Vitale is a stocky 44-year-old with huge arms, close-cropped hair and a wry smile that shows up in his eyes. He started working for Chrysler in 1994, following in the footsteps of both of his grandfathers and his father. As with many Macomb County natives, Detroit's storied history is intertwined with his own family's. One of the tales Vitale loved growing up was about how his grandfather, once he got situated at Chrysler, sent for his brother in Sicily – who just showed up at the plant and started punching a timecard. "Paperwork wasn't what it is now," Vitale says, chuckling. One day, a supervisor finally approached his uncle and said, " 'You know what? We like you. We want you to work here. But we need to know your real name!' And that was after he'd been there for a long time."

When Vitale started out at the Warren Stamping Plant, throwing sheet metal to make the sides of minivans, it reminded him of the famous Diego Rivera mural at the Detroit Institute of Arts depicting a teeming Ford factory. "There's this portrayal that 'Oh, this is just entry-level robot work and these jobs aren't very good, blah blah blah,' " Vitale says. "But you know what? If you are halfway regular and have a work ethic and show up on time and do a good job, you're not going to do that job very long."

In Vitale's case, he was promoted after about four months. Now, he works on advanced new engine technologies that improve fuel economy. "There's probably no better industry in terms of being able to come in with entry-level skills and advance, which is exactly what I've done," Vitale says.

It's true, he acknowledges: Automation has cut into manufacturing. "Warren Stamping doesn't look like that Rivera painting anymore," Vitale says. "There are robots everywhere. But the jobs are a lot smarter than they used to be. So you may not have 10 people working on a press line, but you're going to have two operators who know how to run those robots. And they're going to have to be well-compensated. And I don't see why we would want to throw any of that out the window."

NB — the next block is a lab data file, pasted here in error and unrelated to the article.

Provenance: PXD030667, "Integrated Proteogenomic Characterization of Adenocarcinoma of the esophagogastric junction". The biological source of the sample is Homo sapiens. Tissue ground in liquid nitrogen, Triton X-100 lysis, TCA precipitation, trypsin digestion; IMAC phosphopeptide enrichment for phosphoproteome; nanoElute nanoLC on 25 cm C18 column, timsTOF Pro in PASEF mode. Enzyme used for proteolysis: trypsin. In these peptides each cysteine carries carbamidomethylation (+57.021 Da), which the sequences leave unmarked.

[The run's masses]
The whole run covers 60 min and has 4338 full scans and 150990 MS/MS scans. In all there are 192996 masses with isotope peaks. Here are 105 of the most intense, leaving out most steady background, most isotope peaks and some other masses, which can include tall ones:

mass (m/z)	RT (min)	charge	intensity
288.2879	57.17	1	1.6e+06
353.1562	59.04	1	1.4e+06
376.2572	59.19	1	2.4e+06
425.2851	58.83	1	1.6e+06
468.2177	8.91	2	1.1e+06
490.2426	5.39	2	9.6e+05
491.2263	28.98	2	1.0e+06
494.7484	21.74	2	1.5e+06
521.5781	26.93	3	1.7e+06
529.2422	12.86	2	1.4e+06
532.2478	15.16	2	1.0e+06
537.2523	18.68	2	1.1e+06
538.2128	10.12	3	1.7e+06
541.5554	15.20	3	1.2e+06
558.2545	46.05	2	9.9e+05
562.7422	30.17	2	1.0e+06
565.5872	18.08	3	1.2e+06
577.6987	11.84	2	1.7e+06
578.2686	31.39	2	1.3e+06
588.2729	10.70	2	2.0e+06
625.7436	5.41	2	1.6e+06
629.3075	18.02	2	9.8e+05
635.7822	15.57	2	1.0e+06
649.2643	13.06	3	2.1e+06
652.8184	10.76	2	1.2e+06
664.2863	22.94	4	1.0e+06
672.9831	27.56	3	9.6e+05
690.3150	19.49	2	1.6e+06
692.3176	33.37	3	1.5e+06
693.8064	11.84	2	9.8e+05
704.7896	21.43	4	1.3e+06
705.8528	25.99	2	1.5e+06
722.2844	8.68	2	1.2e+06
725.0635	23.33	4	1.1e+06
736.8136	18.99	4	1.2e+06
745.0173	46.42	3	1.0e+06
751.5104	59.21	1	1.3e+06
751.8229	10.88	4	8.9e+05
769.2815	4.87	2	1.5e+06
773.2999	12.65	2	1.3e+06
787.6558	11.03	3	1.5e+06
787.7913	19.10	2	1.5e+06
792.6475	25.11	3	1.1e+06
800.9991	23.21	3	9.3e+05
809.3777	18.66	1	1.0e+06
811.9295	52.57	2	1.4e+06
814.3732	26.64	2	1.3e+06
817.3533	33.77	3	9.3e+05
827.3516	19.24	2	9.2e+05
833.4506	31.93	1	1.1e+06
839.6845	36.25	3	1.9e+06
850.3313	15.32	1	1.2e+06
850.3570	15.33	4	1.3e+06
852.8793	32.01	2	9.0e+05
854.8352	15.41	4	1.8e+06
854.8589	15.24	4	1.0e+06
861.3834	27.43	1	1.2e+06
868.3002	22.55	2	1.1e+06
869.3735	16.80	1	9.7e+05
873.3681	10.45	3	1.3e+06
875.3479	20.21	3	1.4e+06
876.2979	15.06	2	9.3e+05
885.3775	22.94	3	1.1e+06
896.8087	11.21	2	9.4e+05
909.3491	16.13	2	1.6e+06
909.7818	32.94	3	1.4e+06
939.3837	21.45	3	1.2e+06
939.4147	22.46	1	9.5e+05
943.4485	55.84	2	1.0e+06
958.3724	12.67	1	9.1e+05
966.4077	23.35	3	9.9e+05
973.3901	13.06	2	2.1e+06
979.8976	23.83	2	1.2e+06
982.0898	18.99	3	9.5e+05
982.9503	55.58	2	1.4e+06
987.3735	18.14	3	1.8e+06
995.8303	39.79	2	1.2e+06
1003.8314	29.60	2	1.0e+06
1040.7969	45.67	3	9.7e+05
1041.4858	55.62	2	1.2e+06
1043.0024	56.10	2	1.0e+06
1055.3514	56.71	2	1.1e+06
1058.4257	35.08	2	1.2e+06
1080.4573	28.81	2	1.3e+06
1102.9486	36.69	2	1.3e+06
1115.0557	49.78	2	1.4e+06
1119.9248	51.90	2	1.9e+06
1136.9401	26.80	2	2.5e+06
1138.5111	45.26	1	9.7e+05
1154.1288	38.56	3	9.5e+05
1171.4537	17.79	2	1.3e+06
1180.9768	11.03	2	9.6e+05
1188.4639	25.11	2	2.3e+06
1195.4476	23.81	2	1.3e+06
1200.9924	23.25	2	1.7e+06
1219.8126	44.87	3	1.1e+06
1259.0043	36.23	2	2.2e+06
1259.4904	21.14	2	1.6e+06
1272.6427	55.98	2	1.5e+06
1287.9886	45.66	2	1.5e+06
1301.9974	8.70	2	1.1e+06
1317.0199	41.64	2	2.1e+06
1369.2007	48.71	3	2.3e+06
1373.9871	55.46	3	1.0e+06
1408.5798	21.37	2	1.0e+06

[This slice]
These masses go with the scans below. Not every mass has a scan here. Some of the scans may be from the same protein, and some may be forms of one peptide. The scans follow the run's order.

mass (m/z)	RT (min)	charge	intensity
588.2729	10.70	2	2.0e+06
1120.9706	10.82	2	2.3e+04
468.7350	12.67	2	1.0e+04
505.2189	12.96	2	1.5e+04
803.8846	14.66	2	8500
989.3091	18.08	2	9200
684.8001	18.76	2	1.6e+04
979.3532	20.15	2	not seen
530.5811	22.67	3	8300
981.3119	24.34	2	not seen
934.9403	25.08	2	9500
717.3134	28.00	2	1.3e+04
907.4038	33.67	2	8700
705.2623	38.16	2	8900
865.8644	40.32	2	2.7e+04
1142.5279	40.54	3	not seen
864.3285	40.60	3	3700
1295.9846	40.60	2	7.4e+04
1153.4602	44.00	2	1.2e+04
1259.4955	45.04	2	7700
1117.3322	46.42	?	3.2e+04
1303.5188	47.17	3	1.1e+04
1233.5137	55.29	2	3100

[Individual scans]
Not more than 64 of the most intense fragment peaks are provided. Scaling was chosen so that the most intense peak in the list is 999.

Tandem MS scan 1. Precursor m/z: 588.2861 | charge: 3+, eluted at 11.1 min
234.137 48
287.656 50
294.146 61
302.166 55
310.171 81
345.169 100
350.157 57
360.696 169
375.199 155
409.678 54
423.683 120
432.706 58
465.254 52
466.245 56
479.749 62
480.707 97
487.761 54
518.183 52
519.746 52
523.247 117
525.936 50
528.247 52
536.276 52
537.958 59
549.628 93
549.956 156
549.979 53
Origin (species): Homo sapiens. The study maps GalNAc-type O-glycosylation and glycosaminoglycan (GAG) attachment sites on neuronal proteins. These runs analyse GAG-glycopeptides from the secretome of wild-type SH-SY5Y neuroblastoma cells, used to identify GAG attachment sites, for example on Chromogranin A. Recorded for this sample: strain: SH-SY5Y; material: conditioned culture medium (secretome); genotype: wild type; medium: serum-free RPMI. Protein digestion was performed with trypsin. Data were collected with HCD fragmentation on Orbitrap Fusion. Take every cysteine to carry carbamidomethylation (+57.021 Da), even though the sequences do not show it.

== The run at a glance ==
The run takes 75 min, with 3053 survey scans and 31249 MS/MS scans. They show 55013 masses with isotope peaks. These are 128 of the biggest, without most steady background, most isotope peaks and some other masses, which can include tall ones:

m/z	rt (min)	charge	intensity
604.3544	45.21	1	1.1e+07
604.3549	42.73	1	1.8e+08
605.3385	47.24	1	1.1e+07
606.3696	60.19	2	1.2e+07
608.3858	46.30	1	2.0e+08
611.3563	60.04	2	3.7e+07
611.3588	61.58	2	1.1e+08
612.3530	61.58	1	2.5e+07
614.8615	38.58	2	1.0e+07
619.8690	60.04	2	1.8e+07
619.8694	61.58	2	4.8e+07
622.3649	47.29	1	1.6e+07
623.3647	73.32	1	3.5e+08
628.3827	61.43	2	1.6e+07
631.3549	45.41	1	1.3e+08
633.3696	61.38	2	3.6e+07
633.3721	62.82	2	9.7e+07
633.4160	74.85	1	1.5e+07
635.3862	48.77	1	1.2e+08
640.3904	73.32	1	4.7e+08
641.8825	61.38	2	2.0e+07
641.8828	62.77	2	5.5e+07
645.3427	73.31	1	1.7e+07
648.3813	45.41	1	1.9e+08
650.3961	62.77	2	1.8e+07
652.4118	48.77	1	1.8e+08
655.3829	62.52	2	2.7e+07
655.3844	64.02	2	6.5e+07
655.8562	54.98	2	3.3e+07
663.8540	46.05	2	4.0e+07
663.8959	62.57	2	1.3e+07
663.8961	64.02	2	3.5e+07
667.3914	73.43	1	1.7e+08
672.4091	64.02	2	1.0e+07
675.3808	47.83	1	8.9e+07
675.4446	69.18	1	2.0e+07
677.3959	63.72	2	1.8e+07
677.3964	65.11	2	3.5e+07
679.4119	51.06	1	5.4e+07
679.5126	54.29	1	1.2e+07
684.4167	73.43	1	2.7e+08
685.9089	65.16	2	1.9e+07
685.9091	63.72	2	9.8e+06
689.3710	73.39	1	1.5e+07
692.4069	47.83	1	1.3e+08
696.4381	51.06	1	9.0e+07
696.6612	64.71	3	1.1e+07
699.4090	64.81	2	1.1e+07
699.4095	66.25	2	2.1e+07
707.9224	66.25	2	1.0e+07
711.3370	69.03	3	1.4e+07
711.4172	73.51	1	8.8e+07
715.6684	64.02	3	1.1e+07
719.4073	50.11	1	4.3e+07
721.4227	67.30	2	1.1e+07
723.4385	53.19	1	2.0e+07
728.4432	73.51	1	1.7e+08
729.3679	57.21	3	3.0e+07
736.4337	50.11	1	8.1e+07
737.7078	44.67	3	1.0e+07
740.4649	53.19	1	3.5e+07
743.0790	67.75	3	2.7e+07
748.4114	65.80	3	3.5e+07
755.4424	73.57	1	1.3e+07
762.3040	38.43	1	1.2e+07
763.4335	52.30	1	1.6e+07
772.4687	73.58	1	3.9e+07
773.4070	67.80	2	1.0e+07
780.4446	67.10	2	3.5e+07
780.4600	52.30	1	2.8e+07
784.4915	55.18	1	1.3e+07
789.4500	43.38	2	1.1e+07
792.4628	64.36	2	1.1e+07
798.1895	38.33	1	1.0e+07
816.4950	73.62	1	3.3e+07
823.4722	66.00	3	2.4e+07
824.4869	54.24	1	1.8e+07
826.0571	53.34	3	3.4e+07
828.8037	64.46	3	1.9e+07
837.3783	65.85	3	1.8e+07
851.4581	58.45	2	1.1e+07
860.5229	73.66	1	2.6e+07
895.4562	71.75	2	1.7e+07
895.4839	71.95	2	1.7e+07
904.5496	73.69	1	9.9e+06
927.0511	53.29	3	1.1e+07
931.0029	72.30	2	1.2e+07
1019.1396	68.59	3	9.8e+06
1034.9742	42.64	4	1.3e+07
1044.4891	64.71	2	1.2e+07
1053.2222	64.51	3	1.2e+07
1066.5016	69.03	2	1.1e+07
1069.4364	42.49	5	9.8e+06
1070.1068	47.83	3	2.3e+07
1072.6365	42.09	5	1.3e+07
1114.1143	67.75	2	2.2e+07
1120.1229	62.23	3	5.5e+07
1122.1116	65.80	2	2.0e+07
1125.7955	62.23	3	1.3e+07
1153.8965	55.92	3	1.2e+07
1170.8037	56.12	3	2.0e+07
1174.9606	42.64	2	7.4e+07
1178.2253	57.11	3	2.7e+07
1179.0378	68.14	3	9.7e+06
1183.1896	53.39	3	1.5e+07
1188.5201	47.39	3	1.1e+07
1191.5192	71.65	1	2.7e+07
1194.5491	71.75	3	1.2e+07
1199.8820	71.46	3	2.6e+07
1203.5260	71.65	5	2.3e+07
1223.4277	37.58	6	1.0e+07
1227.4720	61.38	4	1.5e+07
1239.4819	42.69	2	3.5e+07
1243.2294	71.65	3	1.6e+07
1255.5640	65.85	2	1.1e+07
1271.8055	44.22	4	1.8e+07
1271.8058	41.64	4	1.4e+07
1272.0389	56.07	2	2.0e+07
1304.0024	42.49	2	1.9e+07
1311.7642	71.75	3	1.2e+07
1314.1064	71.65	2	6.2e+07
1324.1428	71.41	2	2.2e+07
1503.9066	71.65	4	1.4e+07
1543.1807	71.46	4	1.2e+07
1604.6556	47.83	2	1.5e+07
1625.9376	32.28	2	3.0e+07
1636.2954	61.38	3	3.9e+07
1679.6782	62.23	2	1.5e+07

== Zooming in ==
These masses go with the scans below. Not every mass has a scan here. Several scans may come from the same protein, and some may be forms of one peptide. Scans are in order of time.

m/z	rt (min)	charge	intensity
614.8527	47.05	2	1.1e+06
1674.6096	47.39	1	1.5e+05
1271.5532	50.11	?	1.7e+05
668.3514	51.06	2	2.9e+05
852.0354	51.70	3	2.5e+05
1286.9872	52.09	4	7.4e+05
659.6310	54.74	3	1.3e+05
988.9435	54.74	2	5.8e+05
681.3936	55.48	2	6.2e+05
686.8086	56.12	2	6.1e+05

In 2008, after seeing Obama on television talking about the auto industry, Vitale thought, "God help us if he becomes president! He has no understanding of this industry at all." But he'd been equally disgusted with an establishment Republican Party "that just essentially says, 'We don't give a damn. If you go out of business, you go out of business. Who cares?' I mean, McCain drove a Lexus! He didn't give a shit."

Given his options, Vitale voted for Obama, a candidate he assumed didn't like the industry that much – cars burn fossil fuels, after all – but if workers did back Obama, he would owe the union a favor. The terms of the auto bailout dashed Vitale's hopes, however: He thinks the Chrysler-Fiat merger that came out of the deal has been a disaster and that Obama never fixed the systemic problems related to trade.

When Trump came on the scene, Vitale didn't take him very seriously. He'd watched one episode of The Apprentice (didn't like it, thought it was corny) and heard him on The Howard Stern Show. He thought, "Oh, great, another clown distraction in what should be a serious race." He'd been inclined to back Rick Santorum, who supported the steel industry in Pennsylvania and voted against NAFTA.

But once he started listening to Trump, he was quickly impressed. "The thing that was amazing to me about Trump was this guy doesn't have any connection to manufacturing," Vitale says, "but yet he seems to recognize how we get screwed in these trade deals. And the union comes and says, 'Well, he makes his ties in China!' Well, you know, it's probably because he couldn't even find a tie factory here, and by the way, that may have given him the knowledge about these trade deals. Probably asked for a tie factory here and they said, 'Are you kidding? Those are gone. You wanna know why they're gone?' Maybe he listened."

In the debates, Vitale watched other Republicans perk up when Trump talked about tariffs. "Marco Rubio's up there and he's like, 'Oh, well, a dress shirt will cost more!'" Vitale recalls. "I love that he picked the most out-of-touch example that he could! These Republicans all day long will sell you on these social issues: 'Oh, we've got to protect the rights of the unborn' and everything like that. 'But in the meantime, we don't give a shit if you live in a cardboard box and the best job you ever get is at Family Video.'"